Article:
7. I can enable or disable Vdroop in my bios. I'm not saying it's an option on all boards but it is on mine, and with it enabled it jacks up my Vcore about .03 higher under load than what I set it at. With it turned off it is pretty close to what I set it at, less that .01 different.

    EDIT: I checked and it is actually called Vdrop in my bios, I've always assumed it was the same thing.
  8. I checked a few sites and I do not think it is the same thing.

    It looks like the "vdrop" feature is designed to compensate for, not eliminate, vdroop.


    "VCC (Vcore) and Vdroop Explained

    Load line droop (or Vdroop) is an inherent part of any Intel power delivery design. A current proportional to the average current of all active channels flows through load line regulation resistor RFB. The resulting voltage drop across RFB is proportional to the output current, effectively creating an output voltage droop with a steady-state value. Equation 2 dictates the value for RFB that should be choosen to satisfy the Intel VRD specification (the source of RLL) based on a) the number of power delivery phases (N) and b) the equivalent series resistance (ESR) of the inductor used, effectively known as DCR.

    The first question that may come to mind is why droop voltage at all. Truthfully, in most cases the designer may determine that a more cost-effective solution can be achieved by adding droop. Droop can help to reduce the output-voltage spike that results from fast load/current demand changes. The magnitude of the spike is proportional to the magnitude of the load swing and the ESR/ESL of the output capacitor(s) selected. By positioning the no-load voltage (VNL) level near the upper specification limit (bound by the Vccmin load line), a larger negative spike can be sustained without crossing the lower limit. By adding a well controlled output impedance (RLL), the output voltage under load can be effectively 'level shifted' down so that a larger positive spike can be sustained without crossing the upper specification limit (such as when the system suddenly leaves a heavy load condition). This makes sense as the heavier the CPU loading the smaller the potential negative spike and vice versa for lower CPU loading/positive spikes. The resulting system is one in which the system operation point is bound by Vccmin and Vccmax at all times (although short excursions above Vccmax are allowed by design)."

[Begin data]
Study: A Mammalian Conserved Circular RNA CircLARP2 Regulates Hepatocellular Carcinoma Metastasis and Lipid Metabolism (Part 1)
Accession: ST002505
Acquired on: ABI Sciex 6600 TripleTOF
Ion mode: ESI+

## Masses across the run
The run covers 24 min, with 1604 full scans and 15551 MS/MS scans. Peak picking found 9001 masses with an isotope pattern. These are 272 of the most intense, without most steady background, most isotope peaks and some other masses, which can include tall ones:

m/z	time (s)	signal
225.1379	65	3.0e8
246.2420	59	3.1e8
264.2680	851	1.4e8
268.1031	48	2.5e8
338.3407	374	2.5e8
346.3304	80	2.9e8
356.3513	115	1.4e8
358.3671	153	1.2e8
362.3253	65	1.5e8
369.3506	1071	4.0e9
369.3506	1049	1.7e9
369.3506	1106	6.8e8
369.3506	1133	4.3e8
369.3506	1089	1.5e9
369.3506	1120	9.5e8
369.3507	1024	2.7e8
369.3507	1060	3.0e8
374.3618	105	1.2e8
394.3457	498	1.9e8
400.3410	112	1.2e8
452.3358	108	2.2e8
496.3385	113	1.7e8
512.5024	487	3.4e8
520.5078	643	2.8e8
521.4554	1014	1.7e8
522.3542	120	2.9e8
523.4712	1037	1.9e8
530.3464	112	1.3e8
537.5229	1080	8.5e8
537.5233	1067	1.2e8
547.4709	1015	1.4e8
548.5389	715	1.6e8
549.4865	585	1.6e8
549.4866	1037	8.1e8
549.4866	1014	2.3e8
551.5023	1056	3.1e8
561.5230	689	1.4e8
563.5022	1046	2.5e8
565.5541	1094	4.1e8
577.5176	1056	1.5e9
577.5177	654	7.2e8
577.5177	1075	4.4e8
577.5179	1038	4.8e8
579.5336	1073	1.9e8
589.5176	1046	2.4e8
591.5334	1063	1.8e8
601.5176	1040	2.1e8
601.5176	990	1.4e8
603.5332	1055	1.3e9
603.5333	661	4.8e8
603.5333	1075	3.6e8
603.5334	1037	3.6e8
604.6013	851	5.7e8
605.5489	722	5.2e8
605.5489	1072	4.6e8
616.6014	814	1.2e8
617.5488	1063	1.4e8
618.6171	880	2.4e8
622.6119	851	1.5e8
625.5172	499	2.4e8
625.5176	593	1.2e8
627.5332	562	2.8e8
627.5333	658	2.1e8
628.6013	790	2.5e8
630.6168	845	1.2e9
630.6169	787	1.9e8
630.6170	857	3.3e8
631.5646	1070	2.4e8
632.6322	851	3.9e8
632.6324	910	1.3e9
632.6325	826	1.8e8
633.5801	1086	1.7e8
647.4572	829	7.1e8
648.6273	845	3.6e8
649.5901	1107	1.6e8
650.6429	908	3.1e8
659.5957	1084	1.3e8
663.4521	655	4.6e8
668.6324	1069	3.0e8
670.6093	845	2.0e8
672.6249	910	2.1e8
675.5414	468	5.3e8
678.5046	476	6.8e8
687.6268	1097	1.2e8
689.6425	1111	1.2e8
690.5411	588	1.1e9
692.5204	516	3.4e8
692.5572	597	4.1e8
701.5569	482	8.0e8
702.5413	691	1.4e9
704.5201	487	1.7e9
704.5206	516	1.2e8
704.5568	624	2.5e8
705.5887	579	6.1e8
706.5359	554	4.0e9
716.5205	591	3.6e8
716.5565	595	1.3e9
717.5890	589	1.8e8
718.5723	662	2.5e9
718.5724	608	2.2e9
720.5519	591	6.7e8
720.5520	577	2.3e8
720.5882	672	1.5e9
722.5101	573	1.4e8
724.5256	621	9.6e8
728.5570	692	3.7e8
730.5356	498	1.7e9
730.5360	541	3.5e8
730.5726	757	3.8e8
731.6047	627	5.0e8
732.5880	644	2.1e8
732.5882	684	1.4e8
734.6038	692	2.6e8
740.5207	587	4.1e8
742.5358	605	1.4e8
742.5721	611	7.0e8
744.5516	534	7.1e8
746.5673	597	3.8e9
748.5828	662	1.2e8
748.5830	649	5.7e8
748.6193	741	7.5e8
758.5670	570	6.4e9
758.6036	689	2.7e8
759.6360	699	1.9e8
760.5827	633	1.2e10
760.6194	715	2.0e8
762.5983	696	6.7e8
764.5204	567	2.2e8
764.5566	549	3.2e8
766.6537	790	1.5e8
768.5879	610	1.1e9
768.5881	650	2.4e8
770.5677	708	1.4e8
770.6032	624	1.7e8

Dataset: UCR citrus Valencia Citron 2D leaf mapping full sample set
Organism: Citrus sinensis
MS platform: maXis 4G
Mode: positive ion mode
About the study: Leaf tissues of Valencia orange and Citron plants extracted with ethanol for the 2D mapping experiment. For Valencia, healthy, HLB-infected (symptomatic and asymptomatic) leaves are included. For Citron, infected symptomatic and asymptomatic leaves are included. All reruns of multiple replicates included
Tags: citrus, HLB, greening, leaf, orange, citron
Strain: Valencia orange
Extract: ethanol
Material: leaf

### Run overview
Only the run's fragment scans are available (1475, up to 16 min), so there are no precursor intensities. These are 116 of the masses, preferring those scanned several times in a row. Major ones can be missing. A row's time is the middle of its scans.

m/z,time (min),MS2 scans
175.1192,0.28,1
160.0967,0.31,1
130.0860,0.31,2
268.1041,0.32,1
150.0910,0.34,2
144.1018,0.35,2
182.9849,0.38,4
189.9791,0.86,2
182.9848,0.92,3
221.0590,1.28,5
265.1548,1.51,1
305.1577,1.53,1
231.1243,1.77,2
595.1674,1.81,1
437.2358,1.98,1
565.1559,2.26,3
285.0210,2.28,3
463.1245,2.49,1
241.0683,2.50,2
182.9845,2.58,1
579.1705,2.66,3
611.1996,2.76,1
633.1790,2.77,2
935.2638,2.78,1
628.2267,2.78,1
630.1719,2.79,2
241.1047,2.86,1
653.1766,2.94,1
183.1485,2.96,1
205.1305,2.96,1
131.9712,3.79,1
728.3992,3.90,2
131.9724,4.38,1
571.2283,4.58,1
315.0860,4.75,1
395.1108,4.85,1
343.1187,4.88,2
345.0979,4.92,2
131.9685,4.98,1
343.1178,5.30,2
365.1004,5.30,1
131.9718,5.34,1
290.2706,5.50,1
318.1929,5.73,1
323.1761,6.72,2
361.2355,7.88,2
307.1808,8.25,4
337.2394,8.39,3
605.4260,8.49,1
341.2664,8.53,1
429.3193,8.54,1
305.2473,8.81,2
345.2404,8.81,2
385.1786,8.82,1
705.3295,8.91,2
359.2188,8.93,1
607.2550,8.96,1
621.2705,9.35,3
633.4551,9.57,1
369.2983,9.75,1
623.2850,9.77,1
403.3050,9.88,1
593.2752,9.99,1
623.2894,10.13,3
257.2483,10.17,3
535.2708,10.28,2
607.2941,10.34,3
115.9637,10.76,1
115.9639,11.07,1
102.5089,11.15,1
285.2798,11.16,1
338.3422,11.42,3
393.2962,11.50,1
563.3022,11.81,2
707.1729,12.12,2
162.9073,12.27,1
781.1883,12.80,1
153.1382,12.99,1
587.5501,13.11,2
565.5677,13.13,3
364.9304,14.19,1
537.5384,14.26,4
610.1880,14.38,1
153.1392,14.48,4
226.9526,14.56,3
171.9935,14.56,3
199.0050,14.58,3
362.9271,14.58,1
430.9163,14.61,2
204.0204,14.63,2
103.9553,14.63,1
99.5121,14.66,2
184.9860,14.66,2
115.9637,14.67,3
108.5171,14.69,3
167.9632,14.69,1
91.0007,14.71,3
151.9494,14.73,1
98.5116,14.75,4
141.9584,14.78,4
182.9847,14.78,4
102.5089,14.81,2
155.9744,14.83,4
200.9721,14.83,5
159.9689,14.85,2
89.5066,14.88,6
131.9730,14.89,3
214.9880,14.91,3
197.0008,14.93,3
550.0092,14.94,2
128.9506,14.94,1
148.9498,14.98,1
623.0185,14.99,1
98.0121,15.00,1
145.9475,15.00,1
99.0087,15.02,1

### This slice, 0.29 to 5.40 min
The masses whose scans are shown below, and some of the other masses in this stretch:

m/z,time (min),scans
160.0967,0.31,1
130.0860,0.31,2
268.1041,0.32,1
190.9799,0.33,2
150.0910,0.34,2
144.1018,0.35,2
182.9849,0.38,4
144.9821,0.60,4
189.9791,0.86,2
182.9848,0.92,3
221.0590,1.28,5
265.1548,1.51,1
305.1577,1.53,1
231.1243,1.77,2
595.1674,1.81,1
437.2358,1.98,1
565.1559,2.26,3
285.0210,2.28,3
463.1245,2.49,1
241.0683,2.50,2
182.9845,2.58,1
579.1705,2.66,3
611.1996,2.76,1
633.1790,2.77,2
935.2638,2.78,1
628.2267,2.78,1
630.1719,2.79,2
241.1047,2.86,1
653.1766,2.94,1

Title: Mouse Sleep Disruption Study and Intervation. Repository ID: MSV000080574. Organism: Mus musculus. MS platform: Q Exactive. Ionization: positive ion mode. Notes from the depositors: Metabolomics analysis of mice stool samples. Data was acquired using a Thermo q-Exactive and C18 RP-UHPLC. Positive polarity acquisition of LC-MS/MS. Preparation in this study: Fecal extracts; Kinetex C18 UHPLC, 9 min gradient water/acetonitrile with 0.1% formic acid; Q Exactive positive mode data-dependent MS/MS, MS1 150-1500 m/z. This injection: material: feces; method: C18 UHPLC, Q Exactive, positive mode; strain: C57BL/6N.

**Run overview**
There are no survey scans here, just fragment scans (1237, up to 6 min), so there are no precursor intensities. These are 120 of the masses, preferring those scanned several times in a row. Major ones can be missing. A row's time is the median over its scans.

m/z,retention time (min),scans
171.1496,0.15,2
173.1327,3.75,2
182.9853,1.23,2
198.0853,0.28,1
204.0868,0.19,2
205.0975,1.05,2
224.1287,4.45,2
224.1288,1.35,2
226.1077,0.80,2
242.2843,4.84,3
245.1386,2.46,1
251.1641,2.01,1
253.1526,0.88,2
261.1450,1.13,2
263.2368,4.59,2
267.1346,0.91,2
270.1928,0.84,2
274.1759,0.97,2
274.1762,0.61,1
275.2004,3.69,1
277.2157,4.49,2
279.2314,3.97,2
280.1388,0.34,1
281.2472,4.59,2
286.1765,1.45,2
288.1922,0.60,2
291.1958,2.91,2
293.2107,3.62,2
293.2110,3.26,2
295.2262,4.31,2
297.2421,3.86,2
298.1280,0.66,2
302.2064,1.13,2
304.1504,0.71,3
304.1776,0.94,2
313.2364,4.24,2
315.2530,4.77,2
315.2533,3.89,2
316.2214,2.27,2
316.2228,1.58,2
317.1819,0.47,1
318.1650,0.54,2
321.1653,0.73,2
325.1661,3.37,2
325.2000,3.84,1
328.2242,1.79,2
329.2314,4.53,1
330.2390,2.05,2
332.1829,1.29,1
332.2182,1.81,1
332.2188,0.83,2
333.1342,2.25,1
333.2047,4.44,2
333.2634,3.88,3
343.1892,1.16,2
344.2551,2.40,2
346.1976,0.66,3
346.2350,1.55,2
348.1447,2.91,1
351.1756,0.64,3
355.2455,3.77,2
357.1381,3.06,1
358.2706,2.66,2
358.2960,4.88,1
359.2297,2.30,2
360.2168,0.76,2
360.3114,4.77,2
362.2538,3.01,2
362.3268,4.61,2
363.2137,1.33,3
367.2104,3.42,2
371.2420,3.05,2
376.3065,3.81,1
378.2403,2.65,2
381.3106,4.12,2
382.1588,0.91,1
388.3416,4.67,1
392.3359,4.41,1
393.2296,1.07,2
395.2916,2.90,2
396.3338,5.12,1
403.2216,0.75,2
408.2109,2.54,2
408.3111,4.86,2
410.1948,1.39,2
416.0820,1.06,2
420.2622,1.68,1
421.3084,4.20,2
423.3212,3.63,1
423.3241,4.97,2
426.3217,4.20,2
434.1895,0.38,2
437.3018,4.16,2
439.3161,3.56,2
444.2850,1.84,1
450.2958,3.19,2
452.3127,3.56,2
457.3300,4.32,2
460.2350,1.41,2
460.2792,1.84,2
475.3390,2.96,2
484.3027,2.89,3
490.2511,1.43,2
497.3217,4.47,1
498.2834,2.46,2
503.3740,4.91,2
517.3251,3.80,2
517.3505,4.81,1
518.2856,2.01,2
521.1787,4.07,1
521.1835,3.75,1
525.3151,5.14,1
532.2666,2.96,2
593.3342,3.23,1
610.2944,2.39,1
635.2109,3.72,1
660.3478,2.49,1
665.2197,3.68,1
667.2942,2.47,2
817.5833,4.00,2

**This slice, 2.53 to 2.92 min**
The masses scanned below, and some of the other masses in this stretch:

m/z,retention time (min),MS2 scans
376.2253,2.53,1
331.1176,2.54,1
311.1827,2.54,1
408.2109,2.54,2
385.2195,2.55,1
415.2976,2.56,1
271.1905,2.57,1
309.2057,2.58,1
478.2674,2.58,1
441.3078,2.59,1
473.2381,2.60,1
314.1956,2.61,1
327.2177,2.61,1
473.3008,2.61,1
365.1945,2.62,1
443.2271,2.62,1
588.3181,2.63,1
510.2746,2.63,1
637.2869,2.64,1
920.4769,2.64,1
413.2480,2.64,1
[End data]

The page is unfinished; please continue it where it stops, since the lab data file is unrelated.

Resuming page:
9. What version of the BIOS do you have?
  10. That would explain why my voltage goes up instead of down under load with it enabled. Sorry about hijacking your thread raptureseven.
  11. haha it's no problem, and I have 1.60 which is apparently the latest version

    afaik drop and droop are two different things, I ran into them while researching my issue(?)

    idk what's up
  12. I wouldn't worry about it, that's fairly common and from what I've seen looking into the same thing for my board it happens alot with asrock boards. just go by what CPU-Z reports and adjust the bios accordingly.
Ask a new question

Read More